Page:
We’ve already covered a bunch of players in Part I and Part II of the 2013 Potential Trade Targets series, so for those of you who missed out those posts, be sure to get yourself caught up. For the rest of us, there’s no time like the present, so let’s jump into the next batch of names.
There was a time, not so long ago mind you, that most teams would be quite interested in a first baseman like Morneau. From 2004-2010, he hit 18 or more home runs each season (30+ home runs in his 2006 MVP season, 2007 and 2009). Throughout his career, he’s been largely considered a solid defensive player and an all-around good clubhouse guy as well.
Unfortunately, he’s not the same player he once was these days. In 2010, his season was derailed by a concussion (and lingering symptoms afterwards). The 2011 season required a neck surgery to fix of a pinched nerve. Shortly thereafter, Morneau experienced more concussion-like symptoms after suffering a shoulder injury (which ultimately shut him down for the rest of the season). He finally made it back onto the field in 2012, and posted very mediocre numbers (.267/.333/.440, .330 wOBA, 108 wRC+) though the former HR Derby champ did manage to hit 19 long balls in the process (.172 ISO).
This season has brought more of the same mediocrity (.288/.342/.407, .328 wOBA, 107 wRC+), except it’s now without the power. Morneau’s hit only four (!) home runs thus far. He’s also taking fewer walks (down about three percent from his career norm). Contractually, he’s owed approximately $7.5M for the rest of the season, after which point he’ll hit free agency. Personally speaking, the team can’t afford another guy incapable of hitting the ball over the fence, especially one who plays a position known for premium offensive production.
Now I can understand why Yankees fans may feel some trepidation about first base production for the rest of the season (and maybe even beyond). After all, Mark Teixeira is done for the year and Lyle Overbay was the same caliber player offensively and has cooled considerably since his hot start. I’m not sure Morneau is the answer though. We’re talking about an expensive past-his-prime-veteran rental, who’s basically been replacement level the past couple seasons. Granted, I don’t think it would take too much to acquire him in terms of prospects due to the power shortage and durability concerns, but who knows, maybe the Twins value him differently given his local popularity and past contributions. Frankly, I’d just prefer the team roll the dice on a guy like Mike Morse, who could play multiple positions and come at half the salary. Basically, Morneau is one Twinkie I’m okay passing on (see what I did there?).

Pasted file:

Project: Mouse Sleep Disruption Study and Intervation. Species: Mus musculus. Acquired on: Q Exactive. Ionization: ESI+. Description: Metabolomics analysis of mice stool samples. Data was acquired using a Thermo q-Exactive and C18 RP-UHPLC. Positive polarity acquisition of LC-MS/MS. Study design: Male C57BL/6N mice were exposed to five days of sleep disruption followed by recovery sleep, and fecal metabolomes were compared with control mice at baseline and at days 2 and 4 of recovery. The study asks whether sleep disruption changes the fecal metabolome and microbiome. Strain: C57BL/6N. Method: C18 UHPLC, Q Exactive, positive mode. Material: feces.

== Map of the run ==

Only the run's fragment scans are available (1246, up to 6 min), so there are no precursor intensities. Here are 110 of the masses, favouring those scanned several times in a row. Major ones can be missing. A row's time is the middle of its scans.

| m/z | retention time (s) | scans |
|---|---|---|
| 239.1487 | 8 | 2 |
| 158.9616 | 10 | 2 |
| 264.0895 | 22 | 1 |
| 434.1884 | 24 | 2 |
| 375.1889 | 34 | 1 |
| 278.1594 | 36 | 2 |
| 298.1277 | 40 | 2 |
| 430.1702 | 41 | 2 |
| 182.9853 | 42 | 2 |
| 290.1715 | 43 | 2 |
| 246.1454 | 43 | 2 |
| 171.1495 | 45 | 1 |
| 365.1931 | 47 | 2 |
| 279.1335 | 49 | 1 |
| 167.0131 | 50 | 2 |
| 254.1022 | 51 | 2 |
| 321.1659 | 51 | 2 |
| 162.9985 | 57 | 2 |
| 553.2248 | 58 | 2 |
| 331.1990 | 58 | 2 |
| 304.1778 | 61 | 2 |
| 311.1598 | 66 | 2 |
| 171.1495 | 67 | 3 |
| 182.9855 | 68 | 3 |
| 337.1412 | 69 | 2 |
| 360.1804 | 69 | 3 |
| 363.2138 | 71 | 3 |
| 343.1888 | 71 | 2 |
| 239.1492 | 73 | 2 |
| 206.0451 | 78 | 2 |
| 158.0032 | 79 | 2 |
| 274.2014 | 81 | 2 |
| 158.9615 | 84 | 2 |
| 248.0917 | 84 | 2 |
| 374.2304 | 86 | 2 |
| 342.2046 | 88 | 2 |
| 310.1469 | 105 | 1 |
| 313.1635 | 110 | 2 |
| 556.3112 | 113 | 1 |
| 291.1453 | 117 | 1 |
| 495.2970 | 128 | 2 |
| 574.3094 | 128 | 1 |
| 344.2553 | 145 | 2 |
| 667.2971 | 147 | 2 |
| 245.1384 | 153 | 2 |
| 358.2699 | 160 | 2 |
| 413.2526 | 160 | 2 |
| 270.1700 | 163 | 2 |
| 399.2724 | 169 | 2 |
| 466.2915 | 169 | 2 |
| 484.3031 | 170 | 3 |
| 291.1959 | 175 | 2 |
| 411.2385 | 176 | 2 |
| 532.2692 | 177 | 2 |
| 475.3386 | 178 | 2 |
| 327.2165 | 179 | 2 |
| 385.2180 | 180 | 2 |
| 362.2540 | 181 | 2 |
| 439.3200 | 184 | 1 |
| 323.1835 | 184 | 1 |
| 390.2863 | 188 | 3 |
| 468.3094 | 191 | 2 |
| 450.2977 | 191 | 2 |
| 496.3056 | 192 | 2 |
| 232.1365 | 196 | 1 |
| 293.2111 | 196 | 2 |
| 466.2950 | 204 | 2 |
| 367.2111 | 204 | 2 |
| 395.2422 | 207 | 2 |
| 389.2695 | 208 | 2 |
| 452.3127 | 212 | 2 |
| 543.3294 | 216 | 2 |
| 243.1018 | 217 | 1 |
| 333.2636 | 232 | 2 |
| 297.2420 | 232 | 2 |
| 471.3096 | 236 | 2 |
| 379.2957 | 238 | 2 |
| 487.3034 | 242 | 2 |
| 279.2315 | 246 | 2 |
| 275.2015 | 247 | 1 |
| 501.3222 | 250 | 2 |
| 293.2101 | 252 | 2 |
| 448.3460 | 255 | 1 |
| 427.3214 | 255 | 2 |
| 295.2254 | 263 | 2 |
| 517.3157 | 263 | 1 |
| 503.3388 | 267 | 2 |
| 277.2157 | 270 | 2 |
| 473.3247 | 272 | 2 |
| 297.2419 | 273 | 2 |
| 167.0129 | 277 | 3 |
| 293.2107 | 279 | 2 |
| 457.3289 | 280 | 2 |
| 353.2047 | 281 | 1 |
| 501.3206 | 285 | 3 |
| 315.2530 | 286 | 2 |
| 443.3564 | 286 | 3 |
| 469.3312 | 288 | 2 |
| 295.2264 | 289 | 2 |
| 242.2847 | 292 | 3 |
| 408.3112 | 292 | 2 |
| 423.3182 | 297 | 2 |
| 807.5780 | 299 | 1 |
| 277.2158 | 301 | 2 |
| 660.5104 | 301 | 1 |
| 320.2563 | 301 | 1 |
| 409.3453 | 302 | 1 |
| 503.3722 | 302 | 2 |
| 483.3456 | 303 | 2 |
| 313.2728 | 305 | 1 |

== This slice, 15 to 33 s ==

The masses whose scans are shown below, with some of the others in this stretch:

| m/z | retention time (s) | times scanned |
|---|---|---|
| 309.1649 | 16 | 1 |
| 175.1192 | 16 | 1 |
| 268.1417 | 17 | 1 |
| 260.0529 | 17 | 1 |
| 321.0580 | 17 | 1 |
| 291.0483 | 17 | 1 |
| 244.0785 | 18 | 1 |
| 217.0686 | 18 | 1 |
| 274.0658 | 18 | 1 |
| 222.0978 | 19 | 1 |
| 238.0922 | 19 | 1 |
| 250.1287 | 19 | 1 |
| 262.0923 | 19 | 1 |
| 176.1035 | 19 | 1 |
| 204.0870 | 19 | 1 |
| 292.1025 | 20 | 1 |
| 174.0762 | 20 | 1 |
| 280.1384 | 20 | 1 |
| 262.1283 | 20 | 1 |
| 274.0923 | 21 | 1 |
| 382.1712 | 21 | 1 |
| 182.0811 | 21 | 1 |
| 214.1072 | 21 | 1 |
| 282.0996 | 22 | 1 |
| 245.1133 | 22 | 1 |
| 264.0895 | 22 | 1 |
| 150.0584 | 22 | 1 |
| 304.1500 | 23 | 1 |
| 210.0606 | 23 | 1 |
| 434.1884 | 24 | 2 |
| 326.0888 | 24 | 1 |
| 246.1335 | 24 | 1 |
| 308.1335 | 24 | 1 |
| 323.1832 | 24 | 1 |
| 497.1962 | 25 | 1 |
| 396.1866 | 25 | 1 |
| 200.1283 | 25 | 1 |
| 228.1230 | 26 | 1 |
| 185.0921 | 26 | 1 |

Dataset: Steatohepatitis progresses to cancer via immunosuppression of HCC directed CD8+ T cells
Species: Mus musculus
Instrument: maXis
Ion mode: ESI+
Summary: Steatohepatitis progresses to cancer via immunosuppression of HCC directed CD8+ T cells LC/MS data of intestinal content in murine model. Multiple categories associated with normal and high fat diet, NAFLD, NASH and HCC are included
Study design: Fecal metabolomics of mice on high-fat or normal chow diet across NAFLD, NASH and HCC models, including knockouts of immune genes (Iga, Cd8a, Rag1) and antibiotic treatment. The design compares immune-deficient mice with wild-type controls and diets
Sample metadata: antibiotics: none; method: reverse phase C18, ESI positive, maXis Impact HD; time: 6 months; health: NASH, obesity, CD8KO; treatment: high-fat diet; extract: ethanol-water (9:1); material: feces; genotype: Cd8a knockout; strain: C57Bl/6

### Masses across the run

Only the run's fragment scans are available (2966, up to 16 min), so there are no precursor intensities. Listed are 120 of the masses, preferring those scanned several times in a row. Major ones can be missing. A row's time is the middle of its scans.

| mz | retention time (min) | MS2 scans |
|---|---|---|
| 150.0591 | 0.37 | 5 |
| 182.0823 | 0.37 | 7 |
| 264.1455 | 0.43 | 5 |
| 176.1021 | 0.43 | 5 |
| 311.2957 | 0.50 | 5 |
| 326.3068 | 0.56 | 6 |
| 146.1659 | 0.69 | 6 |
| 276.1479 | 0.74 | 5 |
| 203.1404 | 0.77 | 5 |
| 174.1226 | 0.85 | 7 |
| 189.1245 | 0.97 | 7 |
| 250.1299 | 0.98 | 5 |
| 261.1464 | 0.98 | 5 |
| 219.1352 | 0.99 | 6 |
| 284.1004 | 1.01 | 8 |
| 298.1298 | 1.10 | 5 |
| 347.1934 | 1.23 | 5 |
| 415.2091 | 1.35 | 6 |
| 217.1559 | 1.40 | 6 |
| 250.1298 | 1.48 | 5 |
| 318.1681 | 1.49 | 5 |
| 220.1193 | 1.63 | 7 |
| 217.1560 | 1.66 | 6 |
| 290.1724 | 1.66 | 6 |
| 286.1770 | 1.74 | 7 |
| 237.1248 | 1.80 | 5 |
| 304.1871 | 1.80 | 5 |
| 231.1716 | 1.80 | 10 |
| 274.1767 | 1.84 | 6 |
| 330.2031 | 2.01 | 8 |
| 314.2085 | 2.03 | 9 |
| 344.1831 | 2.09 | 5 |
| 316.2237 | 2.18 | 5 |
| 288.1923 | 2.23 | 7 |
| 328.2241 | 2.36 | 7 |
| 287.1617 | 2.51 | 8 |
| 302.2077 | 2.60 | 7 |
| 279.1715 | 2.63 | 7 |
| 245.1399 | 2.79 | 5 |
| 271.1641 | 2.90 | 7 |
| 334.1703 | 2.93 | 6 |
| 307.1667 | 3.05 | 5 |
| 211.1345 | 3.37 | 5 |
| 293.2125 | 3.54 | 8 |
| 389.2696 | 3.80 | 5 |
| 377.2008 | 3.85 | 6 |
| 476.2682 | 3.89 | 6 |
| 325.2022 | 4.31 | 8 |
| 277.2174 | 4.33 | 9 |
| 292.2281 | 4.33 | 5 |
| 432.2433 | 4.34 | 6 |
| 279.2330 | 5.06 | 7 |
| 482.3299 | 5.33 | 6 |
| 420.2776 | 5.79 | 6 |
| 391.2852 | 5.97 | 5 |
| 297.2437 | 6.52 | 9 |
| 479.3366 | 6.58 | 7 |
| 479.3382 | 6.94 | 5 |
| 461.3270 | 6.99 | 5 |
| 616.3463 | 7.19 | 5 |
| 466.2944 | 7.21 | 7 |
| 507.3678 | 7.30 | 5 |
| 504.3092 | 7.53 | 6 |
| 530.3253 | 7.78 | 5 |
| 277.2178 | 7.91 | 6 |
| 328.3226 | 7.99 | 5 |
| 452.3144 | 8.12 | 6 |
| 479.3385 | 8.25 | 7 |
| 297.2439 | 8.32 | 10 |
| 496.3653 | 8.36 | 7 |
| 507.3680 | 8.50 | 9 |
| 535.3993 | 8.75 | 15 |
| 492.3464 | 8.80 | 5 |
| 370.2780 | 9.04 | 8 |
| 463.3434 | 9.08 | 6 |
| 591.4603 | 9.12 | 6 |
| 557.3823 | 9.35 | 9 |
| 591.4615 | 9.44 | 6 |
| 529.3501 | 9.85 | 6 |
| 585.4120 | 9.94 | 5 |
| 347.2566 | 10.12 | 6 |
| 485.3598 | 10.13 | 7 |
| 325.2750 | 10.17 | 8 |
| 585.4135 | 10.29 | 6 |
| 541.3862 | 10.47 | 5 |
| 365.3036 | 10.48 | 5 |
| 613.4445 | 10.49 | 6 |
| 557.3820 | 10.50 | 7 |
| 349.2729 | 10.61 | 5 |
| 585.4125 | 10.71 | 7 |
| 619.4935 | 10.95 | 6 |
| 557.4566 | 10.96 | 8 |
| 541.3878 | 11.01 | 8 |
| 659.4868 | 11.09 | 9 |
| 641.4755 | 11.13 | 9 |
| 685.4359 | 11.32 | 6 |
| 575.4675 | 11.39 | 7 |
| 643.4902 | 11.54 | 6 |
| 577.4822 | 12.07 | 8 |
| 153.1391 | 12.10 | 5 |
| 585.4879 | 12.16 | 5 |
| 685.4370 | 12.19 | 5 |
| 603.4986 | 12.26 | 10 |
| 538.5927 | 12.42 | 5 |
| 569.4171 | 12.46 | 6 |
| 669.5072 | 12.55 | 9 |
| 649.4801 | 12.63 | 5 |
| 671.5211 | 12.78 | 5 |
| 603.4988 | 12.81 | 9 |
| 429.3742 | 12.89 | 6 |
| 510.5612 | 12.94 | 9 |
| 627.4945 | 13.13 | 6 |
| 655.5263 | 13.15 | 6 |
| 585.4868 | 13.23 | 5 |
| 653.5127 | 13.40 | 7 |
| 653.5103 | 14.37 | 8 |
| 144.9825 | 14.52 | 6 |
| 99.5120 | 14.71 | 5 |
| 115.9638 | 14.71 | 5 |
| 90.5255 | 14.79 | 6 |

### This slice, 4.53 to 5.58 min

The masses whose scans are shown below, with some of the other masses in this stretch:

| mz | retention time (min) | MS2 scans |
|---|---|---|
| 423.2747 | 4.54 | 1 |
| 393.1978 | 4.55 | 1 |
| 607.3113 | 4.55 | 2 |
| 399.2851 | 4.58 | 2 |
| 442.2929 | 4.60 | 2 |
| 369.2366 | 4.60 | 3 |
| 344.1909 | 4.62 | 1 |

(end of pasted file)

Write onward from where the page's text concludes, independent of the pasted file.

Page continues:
When I think of Willingham, I think of a guy who has basically been the quintessential role player — which don’t get me wrong, certainly has value. As it turns out, my initial perception was about right on this one too. The now 34-year-old Willingham has been mostly a bit better than the average guy over the years (2.7 fWAR in 2008, 2.4 in 2009, 2.7 2010, 1.8 in 2011). Last season he managed to make the jump from “role player” to the type of guy I would probably categorize as “solid contributor” (3.6 fWAR).
The 2013 campaign hasn’t been as kind to Josh though. Despite the fact that he’s managed to lead the Twins in home runs (with 10), he’s slumped (.224/.356/.398, .336 wOBA, 113 wRC+). A lot. He’s also had to nurse a balky left knee. To his credit though, Willingham has managed to get on base frequently via the walk (13.1 BB%) though he does strike out often (25.8 K%). It’s also probably worth noting that from 2010-2012, Josh has had an increasing propensity to struggle against lefties. This season hasn’t followed suit though, as a reverse split has become noticeable instead (a tidbit I’m not real sure what to make of yet). Maybe he’s one of those guys who could benefit from a change of scenery; I know I’d find playing in Minnesota pretty tedious. Also, if he were in pinstripes, you’d be comparing Willingham’s slumping numbers against those posted by Vernon Wells which certainly bodes well for his cause.